Class Note for CMPSCI 377 at UMass(8)
Class Note for CMPSCI 377 at UMass(8)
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Date Created: 02/06/15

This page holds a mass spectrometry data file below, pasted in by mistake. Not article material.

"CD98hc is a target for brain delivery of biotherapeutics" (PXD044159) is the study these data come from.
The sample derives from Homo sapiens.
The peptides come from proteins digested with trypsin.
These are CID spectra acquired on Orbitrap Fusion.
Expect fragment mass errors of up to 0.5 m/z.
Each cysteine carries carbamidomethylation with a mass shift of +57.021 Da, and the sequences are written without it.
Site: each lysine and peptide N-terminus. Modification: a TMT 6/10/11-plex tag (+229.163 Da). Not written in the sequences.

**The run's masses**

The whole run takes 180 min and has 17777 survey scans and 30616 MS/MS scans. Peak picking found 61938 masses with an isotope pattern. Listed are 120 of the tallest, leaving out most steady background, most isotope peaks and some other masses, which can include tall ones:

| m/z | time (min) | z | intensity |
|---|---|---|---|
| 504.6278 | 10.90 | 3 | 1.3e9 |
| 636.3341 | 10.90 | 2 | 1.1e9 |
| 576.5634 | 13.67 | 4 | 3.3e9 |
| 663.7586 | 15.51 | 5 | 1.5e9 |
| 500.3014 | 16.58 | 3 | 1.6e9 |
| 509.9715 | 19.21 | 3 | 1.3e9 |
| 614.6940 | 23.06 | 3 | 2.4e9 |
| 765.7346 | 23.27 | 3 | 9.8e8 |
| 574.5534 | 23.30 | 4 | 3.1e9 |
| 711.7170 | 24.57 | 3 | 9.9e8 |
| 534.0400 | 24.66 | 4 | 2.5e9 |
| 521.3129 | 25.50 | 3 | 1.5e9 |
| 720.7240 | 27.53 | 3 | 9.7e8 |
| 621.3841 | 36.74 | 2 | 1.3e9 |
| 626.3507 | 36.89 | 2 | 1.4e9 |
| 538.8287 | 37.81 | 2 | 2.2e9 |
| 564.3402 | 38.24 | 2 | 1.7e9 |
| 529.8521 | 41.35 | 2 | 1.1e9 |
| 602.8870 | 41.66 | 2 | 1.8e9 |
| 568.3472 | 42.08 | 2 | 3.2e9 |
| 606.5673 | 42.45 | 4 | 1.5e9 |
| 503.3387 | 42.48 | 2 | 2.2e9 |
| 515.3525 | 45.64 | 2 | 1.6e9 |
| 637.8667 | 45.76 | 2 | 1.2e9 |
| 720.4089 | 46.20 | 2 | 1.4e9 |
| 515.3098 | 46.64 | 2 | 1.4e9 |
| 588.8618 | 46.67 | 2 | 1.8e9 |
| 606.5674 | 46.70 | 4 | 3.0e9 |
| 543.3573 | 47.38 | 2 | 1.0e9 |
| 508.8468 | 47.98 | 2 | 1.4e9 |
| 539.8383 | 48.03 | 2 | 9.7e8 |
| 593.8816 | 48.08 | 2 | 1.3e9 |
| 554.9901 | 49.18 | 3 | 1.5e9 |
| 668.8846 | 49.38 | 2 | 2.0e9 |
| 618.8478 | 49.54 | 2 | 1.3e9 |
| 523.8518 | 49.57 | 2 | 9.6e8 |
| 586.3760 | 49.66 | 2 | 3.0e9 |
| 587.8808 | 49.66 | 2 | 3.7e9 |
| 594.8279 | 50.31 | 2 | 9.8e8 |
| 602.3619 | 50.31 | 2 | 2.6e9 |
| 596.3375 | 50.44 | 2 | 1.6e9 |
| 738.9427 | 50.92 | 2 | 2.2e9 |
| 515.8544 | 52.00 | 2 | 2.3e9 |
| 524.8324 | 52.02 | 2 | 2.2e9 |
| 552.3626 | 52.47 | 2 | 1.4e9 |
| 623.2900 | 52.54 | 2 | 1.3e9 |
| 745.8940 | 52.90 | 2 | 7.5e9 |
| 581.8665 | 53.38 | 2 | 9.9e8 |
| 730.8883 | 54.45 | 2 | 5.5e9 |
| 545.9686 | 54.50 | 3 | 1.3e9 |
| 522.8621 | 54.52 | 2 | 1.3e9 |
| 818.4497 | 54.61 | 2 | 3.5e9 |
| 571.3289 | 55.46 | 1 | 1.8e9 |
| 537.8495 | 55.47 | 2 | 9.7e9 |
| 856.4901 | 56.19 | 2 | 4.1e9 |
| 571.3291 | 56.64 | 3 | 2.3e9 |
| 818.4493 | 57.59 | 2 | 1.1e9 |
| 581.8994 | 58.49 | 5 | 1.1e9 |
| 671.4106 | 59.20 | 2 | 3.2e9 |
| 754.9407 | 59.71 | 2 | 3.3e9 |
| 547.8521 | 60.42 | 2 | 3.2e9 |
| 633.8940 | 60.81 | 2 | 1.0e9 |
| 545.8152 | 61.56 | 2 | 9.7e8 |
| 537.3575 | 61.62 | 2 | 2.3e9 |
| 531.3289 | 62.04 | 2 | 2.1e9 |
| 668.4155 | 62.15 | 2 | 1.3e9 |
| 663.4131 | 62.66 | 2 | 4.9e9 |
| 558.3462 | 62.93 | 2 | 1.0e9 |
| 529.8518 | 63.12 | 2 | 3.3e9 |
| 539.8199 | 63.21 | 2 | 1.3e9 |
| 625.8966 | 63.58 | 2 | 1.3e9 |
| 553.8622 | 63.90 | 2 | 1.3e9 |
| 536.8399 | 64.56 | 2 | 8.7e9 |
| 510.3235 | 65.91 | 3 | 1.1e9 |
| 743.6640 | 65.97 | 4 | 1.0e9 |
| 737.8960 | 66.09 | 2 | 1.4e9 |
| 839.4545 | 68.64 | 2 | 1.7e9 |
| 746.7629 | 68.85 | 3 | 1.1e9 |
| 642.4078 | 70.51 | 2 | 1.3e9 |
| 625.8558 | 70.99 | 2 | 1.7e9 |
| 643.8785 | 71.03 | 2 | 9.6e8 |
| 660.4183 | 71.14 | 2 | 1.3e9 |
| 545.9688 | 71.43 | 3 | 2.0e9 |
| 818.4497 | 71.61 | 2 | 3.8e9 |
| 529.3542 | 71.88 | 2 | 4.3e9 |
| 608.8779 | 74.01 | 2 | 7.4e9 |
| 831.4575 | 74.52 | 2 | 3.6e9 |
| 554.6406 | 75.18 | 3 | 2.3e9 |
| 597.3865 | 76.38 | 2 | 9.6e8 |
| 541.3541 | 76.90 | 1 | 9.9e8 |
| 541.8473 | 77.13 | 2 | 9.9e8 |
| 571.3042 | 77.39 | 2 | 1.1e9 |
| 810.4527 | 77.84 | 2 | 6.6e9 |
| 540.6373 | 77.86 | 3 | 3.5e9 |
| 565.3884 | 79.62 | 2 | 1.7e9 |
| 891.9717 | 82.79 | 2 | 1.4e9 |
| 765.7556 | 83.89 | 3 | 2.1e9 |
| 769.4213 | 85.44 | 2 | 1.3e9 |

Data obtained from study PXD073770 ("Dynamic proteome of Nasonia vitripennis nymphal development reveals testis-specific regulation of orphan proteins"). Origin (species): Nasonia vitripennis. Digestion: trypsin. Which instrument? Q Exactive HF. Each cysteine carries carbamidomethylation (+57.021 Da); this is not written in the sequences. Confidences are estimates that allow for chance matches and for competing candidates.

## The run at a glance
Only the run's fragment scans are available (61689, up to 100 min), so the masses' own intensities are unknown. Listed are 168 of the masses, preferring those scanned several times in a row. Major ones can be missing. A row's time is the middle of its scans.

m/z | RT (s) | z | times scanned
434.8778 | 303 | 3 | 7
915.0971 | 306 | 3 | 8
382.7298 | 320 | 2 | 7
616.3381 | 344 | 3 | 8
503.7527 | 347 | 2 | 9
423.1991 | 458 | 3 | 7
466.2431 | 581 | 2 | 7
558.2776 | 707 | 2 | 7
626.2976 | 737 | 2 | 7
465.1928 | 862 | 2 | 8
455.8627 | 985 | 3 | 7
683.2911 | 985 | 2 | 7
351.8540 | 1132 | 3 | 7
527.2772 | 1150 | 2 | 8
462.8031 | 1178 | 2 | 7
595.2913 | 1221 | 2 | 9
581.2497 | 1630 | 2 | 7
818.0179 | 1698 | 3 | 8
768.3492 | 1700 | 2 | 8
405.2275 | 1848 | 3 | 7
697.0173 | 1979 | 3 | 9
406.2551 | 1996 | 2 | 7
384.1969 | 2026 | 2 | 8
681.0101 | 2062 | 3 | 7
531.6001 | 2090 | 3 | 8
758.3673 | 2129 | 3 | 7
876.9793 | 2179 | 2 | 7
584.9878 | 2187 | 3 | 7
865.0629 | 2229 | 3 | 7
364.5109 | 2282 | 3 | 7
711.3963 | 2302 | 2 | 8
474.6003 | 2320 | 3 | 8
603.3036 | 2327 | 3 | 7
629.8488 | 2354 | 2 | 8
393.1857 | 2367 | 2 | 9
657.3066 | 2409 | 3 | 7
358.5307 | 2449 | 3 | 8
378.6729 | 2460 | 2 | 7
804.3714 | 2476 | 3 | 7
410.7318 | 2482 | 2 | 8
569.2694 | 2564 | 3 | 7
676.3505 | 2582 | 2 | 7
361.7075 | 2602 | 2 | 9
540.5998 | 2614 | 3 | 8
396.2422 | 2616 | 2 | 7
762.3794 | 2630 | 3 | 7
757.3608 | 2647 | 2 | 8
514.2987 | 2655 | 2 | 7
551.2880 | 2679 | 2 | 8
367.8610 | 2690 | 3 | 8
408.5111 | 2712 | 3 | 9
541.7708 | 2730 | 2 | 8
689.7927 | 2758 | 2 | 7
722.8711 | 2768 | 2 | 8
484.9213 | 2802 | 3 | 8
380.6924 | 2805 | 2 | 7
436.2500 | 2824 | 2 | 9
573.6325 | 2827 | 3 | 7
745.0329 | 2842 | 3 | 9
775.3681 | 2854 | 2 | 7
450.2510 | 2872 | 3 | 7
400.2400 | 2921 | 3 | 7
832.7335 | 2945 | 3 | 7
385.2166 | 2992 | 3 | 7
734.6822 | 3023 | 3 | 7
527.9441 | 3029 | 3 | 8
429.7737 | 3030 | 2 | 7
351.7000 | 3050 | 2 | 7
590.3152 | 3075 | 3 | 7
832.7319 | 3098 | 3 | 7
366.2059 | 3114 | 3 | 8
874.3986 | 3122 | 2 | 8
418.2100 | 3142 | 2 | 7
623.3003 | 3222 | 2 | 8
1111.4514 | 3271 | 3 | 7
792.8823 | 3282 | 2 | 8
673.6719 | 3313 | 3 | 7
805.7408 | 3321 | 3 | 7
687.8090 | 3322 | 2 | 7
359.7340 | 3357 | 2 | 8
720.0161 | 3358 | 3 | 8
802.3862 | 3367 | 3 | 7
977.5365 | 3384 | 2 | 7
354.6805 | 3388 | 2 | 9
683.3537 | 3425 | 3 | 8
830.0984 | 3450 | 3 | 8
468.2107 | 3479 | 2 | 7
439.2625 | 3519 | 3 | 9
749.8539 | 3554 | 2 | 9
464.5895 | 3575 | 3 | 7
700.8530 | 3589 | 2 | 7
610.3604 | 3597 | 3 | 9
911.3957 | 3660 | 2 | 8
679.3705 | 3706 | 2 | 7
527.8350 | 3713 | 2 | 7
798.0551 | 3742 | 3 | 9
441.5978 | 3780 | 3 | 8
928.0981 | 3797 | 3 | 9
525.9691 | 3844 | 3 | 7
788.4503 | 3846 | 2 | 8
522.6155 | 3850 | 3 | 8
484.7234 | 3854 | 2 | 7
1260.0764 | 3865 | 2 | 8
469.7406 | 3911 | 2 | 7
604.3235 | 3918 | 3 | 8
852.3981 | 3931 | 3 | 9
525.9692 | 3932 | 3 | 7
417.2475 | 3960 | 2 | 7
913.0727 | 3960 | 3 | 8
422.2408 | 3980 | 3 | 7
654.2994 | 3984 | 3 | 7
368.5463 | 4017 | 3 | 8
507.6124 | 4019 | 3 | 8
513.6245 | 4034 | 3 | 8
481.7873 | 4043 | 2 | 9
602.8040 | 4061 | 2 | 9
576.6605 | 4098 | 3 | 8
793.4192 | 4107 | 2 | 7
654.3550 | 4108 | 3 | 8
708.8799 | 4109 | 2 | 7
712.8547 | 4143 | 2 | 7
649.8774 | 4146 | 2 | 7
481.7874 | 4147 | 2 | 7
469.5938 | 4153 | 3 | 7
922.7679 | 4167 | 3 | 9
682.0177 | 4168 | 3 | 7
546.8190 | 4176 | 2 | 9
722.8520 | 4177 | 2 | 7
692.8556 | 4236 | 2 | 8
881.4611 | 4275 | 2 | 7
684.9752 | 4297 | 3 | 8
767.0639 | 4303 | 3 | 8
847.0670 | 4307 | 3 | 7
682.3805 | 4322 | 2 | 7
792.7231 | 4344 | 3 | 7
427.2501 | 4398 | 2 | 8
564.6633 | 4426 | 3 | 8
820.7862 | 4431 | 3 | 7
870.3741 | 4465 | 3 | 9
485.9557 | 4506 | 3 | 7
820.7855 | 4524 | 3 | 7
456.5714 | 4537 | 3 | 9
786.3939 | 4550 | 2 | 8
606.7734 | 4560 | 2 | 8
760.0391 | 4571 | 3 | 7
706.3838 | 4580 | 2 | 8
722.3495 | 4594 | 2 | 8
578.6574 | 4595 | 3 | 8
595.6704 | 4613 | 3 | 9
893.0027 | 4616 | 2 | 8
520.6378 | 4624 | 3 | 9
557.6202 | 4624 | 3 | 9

CMPSCI 377 Operating Systems Spring 2009 Lecture 13 March 24 Lecturer Mark Corner Scribes Bruno SilvaJim Porton 131 Virtual Memory In modern operating systems applications do not directly access the physical memory lnstead they use so called virtual memory where each virtual address is translated to a physical address Why would one do this Here are some of the reasons that virtual memory is useful 0 To isolate and protect processes from each other 0 To manage the limited physical memory efficiently 0 To give each process the illusion of having the whole address space for itself Since each program thinks it has the whole memory to itself programs can use a lot of virtual memory In fact a computer might use huge amounts of virtual memory much more than the amount of actual physical memory available Most of the time this works fairly well since processes typically only need to use a small amount of their virtual memory at once and often a lot can be shared among processes such as with shared libraries But if the system gets into a situation where the active virtual memory demands exceed the available physical memory we will need to use another mechanism such as swapping memory pages to disk Virtual memory uses one level of indirection in the translation from virtual addresses to physical addresses 132 Memory Pages Applications allocate memory in terms of the number of bytes that they need but this level of granularity is too negrained for the operating system to manage the system memory in this way lnstead the OS manages the memory in groups of bytes called pages Pages are typically of 4kb or Skbi Suppose we decide to use 4kb pages in a 32bit machine it is possible to address at most 232 different addresses if we divide that maximum amount of memory by the size of the page we see that there can be at most in 220 4kb pages Using pages makes it easier to manage the whole memory avoiding excessive fragmentation and waste As an analogy think of Tetris but with only square blocks it is relatively easy to avoid fragmentation in this case Both the virtual and the physical memory are divided into pages As an aside we often refer to physical memory pages as frames Every virtual page consists of a range of virtual addresses Virtual pages are then mapped to physical pages in the physical memory When an application needs to access a virtual page the corresponding virtual address is translated into a real physical address and then the actual data might be read andor written As a consequence note that although arrays are contiguous in virtual memory they may be noncontiguous 131 132 Lecture 13 March 24 in physical memory Note also that some virtual pages do not map to any actual physical memory address because not all virtual pages are necessarily being used at any given time The unused virtual pages are called invalid If a program ever tries to access an invalid page it pagefaults A typical virtual memory layout includes a stack a mmap region a heap and the code of the program the text section Since mmap and heap grow towards each other in the worst case they could smash into each other The same could happen with the stack if a program recurses for a large number of times the stack could grow over the mmap region stack over ow and in this case something bad and usually unpredictable will happen 1321 The Memory Management Unit When a program issues a memory load or store operation the virtual addresses VAs used in those operations have to be translated into real physical memory addresses PAs This translation is the main task of the MMU Memory Management Unit The MMU maintains a page table a big hash table that maps virtual pages to physical pages Since memory accesses are happening all the time the MMU needs to be extremely fast and implemented correctly For these reasons MMUs are almost always implemented in hardware Note that we can t map every single byte of virtual memory to a physical address that would require a huge page table Instead the MMU maps virtual pages to physical pages Also since we want to isolate each program s address space from the address spaces of other applications the MMU must keep a separate page table for each process this implies that different processes could use the same virtual address to refer to different data and that would not be a problem since these virtual addresses would be mapped into different physical addresses The page table also marks all virtual pages that are allocated and therefore are being used so that it is possible to know which virtual pages have valid mappings into physical pages All virtual pages that are not being mapped to a physical page are marked as invalid segfaults occur when a program tries to reference or access a virtual address that is not valid In addition to valid bits page table entries PTEs also store a lot of other information such as read and write bits to indicate which pages can be readwritten 1322 Virtual addresses Virtual addresses are made up of two parts the rst part is the page number and the second part is an offset inside that page Suppose our pages are 4kb 4096 212 bytes long and that our machine uses 32bit addresses Then we can have at most 232 addressable bytes of memory therefore we could t at most in 220 pages This means that we need 20 bits to address any page So the page number in the virtual address is stored in 20 bits and the offset is stored in the remaining 12 bits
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